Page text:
Ultimate Urban Camping at Angel Island

After a hectic morning trying to remember how I packed for these trips, I made it to Pier 41 carrying my hiking backpack and all my other camping gear. I’d reserved the campsite at Angel Island six months back, after hearing about how cool it was to camp on a giant island right by SF.

Among the crowds of tourists at Fisherman’s Wharf, I met up with my camping crew – Andrew, Jon, Stephanie, Erica, and Tricia – and boarded the Blue & Gold ferry taking us directly to the island. I was ecstatic for my first camping trip of the season!

Sailing by the Alcatraz

As the ferry departed, we grabbed some seats outside on the top deck. It was an insanely nice day – the sun was shining, the breeze was refreshing, and the views of the Bay were lovely. We sailed by Alcatraz as the city continued to grow smaller in the horizon, and soon a large, tree-covered island appeared into view.

After 25 minutes on the ferry, we arrived at Angel Island. We disembarked and after checking in for our campsite, the group grabbed lunch at The Cove Cafe. As we enjoyed pulled pork sandwiches and beer in the patio area staring out at the dock with parked sailboats, we excitedly talked about the weekend ahead.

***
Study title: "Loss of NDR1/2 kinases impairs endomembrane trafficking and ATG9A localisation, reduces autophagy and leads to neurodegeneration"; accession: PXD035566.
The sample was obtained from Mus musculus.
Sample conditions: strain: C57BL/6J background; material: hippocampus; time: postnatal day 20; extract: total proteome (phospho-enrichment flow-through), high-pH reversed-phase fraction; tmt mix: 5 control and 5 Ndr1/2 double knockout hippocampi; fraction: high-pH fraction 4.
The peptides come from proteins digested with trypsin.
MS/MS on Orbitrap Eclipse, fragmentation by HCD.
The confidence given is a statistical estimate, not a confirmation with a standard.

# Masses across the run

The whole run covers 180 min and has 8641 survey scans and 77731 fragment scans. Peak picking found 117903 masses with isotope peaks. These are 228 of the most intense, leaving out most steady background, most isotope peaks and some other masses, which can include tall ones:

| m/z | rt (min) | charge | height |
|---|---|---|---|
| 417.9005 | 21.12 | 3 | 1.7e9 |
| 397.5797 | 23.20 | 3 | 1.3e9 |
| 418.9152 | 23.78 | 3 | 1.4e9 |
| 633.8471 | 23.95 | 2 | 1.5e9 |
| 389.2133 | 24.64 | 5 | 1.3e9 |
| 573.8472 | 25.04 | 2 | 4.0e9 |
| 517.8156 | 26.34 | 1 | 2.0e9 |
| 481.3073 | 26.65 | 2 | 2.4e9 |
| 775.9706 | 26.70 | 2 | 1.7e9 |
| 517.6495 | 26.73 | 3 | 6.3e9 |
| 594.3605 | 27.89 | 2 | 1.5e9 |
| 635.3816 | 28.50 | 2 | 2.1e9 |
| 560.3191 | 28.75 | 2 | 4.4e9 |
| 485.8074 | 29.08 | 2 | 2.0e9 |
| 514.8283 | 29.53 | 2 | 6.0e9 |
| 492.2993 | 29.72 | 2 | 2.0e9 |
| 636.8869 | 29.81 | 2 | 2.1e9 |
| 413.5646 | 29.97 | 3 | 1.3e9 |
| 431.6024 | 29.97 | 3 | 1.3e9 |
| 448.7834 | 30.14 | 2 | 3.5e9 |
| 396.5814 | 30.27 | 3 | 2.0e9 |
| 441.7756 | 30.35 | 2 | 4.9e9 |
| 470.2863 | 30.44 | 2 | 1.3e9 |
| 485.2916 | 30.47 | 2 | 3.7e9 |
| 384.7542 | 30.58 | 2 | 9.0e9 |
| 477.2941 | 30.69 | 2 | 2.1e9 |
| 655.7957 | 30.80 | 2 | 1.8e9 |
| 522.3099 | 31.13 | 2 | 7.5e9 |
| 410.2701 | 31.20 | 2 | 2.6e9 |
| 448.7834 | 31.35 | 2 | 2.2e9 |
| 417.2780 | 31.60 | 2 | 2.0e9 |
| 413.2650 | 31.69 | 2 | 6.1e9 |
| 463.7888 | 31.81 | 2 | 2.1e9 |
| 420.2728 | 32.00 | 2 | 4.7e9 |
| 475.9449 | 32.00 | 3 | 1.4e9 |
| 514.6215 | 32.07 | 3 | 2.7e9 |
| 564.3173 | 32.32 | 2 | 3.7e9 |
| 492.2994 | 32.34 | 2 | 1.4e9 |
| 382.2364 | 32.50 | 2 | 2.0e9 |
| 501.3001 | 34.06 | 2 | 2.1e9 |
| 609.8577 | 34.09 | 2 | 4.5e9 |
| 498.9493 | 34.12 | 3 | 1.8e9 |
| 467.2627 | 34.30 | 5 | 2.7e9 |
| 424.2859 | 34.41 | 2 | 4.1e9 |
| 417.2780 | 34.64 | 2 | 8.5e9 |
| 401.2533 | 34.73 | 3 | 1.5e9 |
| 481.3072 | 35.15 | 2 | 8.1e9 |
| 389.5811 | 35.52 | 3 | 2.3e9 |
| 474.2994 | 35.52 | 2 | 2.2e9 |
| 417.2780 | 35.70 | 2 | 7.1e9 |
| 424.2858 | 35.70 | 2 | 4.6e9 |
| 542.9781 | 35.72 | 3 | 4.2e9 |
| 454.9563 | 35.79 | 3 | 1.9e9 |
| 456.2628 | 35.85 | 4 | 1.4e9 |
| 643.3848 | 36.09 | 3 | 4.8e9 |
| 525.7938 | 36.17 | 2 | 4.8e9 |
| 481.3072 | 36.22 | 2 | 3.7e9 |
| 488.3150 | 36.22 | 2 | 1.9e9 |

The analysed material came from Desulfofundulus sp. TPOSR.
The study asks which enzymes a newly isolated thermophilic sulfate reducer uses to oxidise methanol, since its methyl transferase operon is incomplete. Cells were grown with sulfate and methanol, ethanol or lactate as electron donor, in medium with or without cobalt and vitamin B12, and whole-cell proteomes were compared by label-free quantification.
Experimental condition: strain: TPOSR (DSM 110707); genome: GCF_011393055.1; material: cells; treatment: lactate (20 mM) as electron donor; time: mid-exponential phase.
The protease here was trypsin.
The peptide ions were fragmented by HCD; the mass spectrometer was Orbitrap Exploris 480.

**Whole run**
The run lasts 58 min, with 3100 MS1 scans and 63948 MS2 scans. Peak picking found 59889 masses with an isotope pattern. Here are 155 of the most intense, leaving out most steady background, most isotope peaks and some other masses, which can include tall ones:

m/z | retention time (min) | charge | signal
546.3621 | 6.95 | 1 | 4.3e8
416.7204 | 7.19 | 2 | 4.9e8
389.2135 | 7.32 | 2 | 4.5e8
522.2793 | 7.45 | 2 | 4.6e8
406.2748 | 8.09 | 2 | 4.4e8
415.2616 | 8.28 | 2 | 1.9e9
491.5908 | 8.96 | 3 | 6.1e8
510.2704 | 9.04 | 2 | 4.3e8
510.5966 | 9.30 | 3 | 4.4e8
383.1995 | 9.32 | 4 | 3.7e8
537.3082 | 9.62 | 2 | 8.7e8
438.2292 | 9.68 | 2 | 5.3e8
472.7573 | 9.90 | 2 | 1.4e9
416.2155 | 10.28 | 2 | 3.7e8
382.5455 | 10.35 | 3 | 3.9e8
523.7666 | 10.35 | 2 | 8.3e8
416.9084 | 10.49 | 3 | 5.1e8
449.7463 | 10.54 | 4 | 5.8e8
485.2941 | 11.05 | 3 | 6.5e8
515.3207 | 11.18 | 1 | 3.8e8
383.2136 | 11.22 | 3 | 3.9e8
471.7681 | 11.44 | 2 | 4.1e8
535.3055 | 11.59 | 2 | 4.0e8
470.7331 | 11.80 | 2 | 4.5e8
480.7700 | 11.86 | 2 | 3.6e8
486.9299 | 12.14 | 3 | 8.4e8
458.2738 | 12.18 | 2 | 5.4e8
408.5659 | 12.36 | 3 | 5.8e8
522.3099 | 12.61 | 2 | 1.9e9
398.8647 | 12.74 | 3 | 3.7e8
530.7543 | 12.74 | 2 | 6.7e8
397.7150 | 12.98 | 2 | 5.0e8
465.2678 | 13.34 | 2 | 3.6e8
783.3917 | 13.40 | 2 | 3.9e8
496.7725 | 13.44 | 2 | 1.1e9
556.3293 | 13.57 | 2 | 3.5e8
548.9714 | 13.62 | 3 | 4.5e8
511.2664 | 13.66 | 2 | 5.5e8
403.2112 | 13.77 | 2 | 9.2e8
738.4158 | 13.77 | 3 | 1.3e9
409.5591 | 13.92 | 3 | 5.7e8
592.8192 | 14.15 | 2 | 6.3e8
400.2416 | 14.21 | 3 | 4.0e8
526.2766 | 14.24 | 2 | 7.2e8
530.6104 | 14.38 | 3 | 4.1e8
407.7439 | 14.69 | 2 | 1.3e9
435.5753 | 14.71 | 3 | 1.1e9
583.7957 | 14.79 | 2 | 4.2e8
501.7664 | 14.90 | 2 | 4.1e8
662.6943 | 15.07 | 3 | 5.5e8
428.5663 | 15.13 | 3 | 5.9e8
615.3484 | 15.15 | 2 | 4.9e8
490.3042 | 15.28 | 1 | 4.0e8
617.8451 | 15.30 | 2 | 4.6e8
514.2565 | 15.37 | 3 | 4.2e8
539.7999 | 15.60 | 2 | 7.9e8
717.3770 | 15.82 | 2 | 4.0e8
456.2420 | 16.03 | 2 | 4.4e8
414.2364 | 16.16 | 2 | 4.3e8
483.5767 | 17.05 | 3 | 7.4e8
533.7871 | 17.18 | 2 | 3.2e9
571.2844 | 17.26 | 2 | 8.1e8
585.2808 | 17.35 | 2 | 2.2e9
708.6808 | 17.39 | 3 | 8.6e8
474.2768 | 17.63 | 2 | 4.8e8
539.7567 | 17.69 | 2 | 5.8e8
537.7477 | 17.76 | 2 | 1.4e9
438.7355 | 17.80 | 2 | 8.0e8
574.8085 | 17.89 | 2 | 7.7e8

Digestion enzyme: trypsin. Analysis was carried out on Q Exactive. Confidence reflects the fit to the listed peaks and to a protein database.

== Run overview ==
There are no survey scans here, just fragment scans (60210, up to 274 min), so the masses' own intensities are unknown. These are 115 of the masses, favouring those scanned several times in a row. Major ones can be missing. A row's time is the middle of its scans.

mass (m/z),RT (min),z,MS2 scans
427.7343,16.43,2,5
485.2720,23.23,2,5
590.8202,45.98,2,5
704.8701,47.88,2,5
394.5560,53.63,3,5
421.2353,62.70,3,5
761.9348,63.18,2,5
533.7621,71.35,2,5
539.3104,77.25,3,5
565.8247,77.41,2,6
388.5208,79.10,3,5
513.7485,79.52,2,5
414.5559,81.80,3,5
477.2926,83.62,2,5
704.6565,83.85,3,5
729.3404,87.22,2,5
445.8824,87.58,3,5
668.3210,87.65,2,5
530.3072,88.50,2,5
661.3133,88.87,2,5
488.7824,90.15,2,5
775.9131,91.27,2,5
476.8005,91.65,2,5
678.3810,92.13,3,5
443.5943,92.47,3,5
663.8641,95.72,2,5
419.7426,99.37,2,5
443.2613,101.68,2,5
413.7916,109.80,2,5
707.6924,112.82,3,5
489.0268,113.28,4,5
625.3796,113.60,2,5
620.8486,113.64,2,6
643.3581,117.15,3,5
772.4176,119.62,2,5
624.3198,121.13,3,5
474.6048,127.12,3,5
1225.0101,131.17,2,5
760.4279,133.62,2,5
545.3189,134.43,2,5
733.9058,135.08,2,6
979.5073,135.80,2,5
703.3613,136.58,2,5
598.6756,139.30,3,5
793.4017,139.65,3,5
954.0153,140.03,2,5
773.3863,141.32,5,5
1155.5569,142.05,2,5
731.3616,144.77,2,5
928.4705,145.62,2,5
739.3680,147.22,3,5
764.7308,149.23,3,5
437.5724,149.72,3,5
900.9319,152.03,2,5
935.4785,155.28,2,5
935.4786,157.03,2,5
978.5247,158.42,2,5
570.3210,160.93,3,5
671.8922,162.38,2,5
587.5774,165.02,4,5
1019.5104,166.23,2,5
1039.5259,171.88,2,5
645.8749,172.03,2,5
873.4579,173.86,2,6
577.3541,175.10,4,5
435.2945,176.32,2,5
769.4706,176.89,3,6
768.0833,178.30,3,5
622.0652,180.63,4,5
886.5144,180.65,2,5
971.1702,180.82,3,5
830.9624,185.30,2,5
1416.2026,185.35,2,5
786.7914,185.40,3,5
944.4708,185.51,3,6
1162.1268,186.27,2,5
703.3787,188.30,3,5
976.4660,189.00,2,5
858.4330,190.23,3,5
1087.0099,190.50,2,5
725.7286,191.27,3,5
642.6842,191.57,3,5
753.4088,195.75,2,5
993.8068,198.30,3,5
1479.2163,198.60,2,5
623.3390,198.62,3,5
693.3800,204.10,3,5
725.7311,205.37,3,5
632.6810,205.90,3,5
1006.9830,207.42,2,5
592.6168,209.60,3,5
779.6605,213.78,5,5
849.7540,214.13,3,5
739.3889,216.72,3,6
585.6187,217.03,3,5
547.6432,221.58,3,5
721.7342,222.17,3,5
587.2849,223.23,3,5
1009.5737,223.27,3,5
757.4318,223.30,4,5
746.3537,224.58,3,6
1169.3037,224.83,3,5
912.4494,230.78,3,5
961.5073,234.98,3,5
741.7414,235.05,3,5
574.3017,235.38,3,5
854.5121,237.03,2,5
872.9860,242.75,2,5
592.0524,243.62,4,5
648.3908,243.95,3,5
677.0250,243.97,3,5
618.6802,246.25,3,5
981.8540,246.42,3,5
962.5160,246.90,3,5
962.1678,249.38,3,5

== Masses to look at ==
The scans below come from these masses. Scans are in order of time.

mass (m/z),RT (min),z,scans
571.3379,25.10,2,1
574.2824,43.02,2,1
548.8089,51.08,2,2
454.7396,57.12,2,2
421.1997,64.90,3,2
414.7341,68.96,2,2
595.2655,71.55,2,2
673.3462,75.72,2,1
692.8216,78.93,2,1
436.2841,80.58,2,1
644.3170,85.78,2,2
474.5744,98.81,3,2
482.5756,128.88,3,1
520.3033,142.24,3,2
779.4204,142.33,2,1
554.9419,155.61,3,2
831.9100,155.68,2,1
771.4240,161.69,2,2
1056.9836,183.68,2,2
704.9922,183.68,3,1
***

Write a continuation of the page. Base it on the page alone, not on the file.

Arriving at Angel Island

With our hunger completely satisfied, the crew took a few commemorative group pictures before starting the hike, theme park entrance-style. Since we had to carry-in all our food and camping equipment for a mile-and-a-half to our campsite, we took the Perimeter Road, which was a well-established road that followed the outer edge of the island with plenty of foot & bike traffic.

The scenery continued to impress. We were surrounded by views of the bay, sailboats and container ships dotting the waters. The walk wasn’t too difficult, with a few uphill climbs but largely flat terrain. We walked past the US Immigration Station, a group of buildings that processed almost a million immigrants from 1910-1940.

The Angel Island crew, starting the hike!